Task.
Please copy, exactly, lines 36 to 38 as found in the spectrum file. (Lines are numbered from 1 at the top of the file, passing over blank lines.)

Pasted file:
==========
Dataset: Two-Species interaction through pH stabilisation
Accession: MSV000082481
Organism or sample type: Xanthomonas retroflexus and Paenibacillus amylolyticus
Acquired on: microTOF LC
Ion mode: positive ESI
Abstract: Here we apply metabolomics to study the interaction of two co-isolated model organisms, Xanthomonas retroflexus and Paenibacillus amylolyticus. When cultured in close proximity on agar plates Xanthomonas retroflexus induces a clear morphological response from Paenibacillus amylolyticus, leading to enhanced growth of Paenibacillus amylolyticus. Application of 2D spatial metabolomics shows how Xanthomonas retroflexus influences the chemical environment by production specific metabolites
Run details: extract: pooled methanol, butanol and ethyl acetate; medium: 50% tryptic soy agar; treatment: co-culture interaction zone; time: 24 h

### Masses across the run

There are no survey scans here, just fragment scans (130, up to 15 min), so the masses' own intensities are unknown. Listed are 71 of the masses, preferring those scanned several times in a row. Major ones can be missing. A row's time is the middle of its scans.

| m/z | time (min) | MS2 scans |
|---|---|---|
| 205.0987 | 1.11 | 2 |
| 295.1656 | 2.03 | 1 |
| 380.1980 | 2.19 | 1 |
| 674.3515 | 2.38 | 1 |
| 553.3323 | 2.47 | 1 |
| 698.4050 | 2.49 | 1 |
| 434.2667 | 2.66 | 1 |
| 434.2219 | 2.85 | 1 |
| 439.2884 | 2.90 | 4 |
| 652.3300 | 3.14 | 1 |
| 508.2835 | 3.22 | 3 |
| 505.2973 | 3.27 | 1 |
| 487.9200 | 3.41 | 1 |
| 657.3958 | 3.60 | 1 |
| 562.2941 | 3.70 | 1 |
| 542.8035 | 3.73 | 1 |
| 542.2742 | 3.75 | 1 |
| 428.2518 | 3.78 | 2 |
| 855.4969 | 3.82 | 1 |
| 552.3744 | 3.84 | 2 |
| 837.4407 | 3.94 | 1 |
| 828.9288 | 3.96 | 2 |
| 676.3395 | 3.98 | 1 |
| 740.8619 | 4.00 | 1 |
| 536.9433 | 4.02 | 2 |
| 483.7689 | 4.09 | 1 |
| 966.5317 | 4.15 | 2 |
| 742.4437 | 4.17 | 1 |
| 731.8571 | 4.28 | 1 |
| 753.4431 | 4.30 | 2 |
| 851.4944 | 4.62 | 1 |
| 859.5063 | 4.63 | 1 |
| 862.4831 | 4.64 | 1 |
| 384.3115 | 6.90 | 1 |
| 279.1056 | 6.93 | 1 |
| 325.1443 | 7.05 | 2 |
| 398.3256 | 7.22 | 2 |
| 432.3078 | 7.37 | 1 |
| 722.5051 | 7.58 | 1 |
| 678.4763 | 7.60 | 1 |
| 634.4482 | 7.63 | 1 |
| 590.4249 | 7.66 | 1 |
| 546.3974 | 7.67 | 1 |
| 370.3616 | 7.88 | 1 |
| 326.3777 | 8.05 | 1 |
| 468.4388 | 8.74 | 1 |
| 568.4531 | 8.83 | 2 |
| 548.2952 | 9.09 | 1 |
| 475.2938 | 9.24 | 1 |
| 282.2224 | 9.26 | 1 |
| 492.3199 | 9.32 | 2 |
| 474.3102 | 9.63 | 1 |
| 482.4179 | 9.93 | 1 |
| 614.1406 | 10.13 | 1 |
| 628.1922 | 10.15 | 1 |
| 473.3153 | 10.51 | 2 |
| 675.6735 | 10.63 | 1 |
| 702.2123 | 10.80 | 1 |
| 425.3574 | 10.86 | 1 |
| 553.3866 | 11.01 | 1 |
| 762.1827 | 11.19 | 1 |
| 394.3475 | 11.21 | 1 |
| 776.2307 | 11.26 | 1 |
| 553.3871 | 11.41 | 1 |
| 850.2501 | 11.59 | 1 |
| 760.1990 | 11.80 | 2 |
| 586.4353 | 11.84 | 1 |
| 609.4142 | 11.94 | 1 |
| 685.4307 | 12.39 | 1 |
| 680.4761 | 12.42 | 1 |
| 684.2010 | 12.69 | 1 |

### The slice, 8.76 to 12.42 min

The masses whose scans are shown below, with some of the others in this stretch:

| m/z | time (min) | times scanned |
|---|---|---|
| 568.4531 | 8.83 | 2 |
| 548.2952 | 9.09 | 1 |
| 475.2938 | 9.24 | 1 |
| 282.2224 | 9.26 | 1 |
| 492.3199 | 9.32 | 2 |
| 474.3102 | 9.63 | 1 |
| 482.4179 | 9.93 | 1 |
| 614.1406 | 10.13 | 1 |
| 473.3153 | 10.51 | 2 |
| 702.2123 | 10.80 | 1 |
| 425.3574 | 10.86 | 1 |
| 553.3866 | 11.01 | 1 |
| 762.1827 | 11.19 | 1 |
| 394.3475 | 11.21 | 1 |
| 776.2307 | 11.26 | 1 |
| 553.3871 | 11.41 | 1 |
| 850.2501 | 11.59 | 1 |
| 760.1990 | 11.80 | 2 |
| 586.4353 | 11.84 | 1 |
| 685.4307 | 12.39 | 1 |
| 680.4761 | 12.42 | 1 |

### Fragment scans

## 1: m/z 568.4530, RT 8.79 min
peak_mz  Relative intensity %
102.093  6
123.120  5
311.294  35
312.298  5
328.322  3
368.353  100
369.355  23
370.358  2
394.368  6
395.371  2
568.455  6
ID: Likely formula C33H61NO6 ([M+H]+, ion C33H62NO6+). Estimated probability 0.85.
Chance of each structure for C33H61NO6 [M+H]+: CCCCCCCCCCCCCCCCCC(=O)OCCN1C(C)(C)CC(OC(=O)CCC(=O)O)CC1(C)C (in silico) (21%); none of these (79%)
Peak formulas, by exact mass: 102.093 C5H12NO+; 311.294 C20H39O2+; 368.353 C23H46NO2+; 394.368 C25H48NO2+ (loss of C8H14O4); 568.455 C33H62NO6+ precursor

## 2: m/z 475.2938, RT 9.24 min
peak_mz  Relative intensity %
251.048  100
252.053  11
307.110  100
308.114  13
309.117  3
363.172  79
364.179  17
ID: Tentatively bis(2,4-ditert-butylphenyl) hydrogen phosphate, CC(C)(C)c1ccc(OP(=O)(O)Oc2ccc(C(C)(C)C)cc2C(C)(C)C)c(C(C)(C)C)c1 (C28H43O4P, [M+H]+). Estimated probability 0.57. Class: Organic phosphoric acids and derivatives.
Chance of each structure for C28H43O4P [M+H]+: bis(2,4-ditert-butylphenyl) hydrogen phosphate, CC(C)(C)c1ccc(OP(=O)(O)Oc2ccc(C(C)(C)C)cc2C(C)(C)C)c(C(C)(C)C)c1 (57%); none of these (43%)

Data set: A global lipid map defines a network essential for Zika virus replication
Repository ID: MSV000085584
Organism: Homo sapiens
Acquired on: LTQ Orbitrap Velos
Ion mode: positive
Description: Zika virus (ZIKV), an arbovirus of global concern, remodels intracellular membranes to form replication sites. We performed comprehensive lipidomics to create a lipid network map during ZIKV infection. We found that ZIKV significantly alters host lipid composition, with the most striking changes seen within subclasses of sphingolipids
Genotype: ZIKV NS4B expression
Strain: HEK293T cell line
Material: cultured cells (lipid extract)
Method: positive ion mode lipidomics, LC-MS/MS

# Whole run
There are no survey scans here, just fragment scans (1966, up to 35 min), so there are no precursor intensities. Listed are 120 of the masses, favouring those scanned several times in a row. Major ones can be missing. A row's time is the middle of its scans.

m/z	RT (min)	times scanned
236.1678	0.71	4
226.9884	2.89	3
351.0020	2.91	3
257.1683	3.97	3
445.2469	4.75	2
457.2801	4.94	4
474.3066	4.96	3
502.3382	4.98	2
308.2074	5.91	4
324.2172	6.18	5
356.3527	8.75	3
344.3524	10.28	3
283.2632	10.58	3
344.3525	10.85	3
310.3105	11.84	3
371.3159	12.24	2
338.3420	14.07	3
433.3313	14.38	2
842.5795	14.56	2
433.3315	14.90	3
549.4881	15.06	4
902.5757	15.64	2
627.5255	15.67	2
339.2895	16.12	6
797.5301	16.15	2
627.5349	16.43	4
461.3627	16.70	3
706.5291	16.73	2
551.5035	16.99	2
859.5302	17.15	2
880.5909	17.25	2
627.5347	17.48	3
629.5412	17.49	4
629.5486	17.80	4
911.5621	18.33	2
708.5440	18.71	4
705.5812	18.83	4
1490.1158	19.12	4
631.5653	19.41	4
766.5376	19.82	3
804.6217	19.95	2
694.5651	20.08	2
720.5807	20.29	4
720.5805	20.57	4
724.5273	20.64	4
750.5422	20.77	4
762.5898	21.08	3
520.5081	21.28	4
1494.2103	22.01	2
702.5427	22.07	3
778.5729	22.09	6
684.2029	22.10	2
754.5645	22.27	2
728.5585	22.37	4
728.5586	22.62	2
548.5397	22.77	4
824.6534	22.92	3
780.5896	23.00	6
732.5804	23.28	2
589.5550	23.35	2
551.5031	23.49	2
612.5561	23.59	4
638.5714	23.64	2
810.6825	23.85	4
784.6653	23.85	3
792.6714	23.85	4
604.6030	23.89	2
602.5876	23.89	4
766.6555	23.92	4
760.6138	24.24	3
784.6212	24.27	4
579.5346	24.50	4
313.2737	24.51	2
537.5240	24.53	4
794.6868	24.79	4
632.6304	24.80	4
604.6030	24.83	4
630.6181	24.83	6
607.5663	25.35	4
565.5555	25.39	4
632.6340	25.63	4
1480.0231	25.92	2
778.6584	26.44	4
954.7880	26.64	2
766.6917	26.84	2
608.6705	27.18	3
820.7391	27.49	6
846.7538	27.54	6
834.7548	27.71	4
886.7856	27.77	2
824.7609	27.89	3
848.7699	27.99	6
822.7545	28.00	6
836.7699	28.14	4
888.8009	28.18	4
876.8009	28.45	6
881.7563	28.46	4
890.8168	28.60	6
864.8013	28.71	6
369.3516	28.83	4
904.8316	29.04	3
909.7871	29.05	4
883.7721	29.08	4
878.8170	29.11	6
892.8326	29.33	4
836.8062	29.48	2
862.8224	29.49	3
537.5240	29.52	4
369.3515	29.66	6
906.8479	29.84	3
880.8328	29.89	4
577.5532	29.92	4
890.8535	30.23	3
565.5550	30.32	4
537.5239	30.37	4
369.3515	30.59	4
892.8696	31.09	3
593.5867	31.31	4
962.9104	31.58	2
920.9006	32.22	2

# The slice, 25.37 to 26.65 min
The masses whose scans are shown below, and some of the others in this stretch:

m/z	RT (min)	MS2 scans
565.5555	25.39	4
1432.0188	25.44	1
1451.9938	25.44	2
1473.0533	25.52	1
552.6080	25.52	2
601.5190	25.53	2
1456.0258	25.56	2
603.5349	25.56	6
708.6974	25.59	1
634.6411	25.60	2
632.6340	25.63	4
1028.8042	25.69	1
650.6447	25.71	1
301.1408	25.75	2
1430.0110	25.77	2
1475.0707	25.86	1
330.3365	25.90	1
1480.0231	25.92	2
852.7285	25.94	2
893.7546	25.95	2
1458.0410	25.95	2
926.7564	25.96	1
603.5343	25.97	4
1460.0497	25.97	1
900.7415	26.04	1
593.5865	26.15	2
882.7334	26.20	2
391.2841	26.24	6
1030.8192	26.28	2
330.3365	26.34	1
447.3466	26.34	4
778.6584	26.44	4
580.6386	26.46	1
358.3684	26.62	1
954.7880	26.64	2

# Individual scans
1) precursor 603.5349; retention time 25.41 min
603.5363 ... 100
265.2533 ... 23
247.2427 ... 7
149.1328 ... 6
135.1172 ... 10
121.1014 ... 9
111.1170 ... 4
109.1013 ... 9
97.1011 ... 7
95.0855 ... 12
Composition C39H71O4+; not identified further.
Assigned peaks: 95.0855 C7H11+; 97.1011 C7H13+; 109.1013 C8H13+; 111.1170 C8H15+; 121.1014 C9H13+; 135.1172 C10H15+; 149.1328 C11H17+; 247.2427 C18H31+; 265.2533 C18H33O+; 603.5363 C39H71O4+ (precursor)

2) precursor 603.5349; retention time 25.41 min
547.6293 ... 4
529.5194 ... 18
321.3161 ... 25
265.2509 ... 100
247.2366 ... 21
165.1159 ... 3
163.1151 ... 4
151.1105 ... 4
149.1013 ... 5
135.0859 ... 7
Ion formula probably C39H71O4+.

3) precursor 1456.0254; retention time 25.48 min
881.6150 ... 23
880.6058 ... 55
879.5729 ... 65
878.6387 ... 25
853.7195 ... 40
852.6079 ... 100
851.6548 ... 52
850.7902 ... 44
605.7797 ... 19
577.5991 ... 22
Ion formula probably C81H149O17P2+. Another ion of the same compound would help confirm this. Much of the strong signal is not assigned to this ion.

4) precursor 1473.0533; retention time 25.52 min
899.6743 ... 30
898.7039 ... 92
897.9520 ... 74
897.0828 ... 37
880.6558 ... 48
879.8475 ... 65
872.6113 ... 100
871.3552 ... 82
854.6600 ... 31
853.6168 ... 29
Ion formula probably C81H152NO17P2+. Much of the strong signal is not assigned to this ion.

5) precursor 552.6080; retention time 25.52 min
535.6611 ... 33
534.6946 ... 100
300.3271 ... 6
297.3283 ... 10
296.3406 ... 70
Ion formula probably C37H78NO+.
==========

| 536.9433 | 4.02 | 2 |
| 483.7689 | 4.09 | 1 |
| 966.5317 | 4.15 | 2 |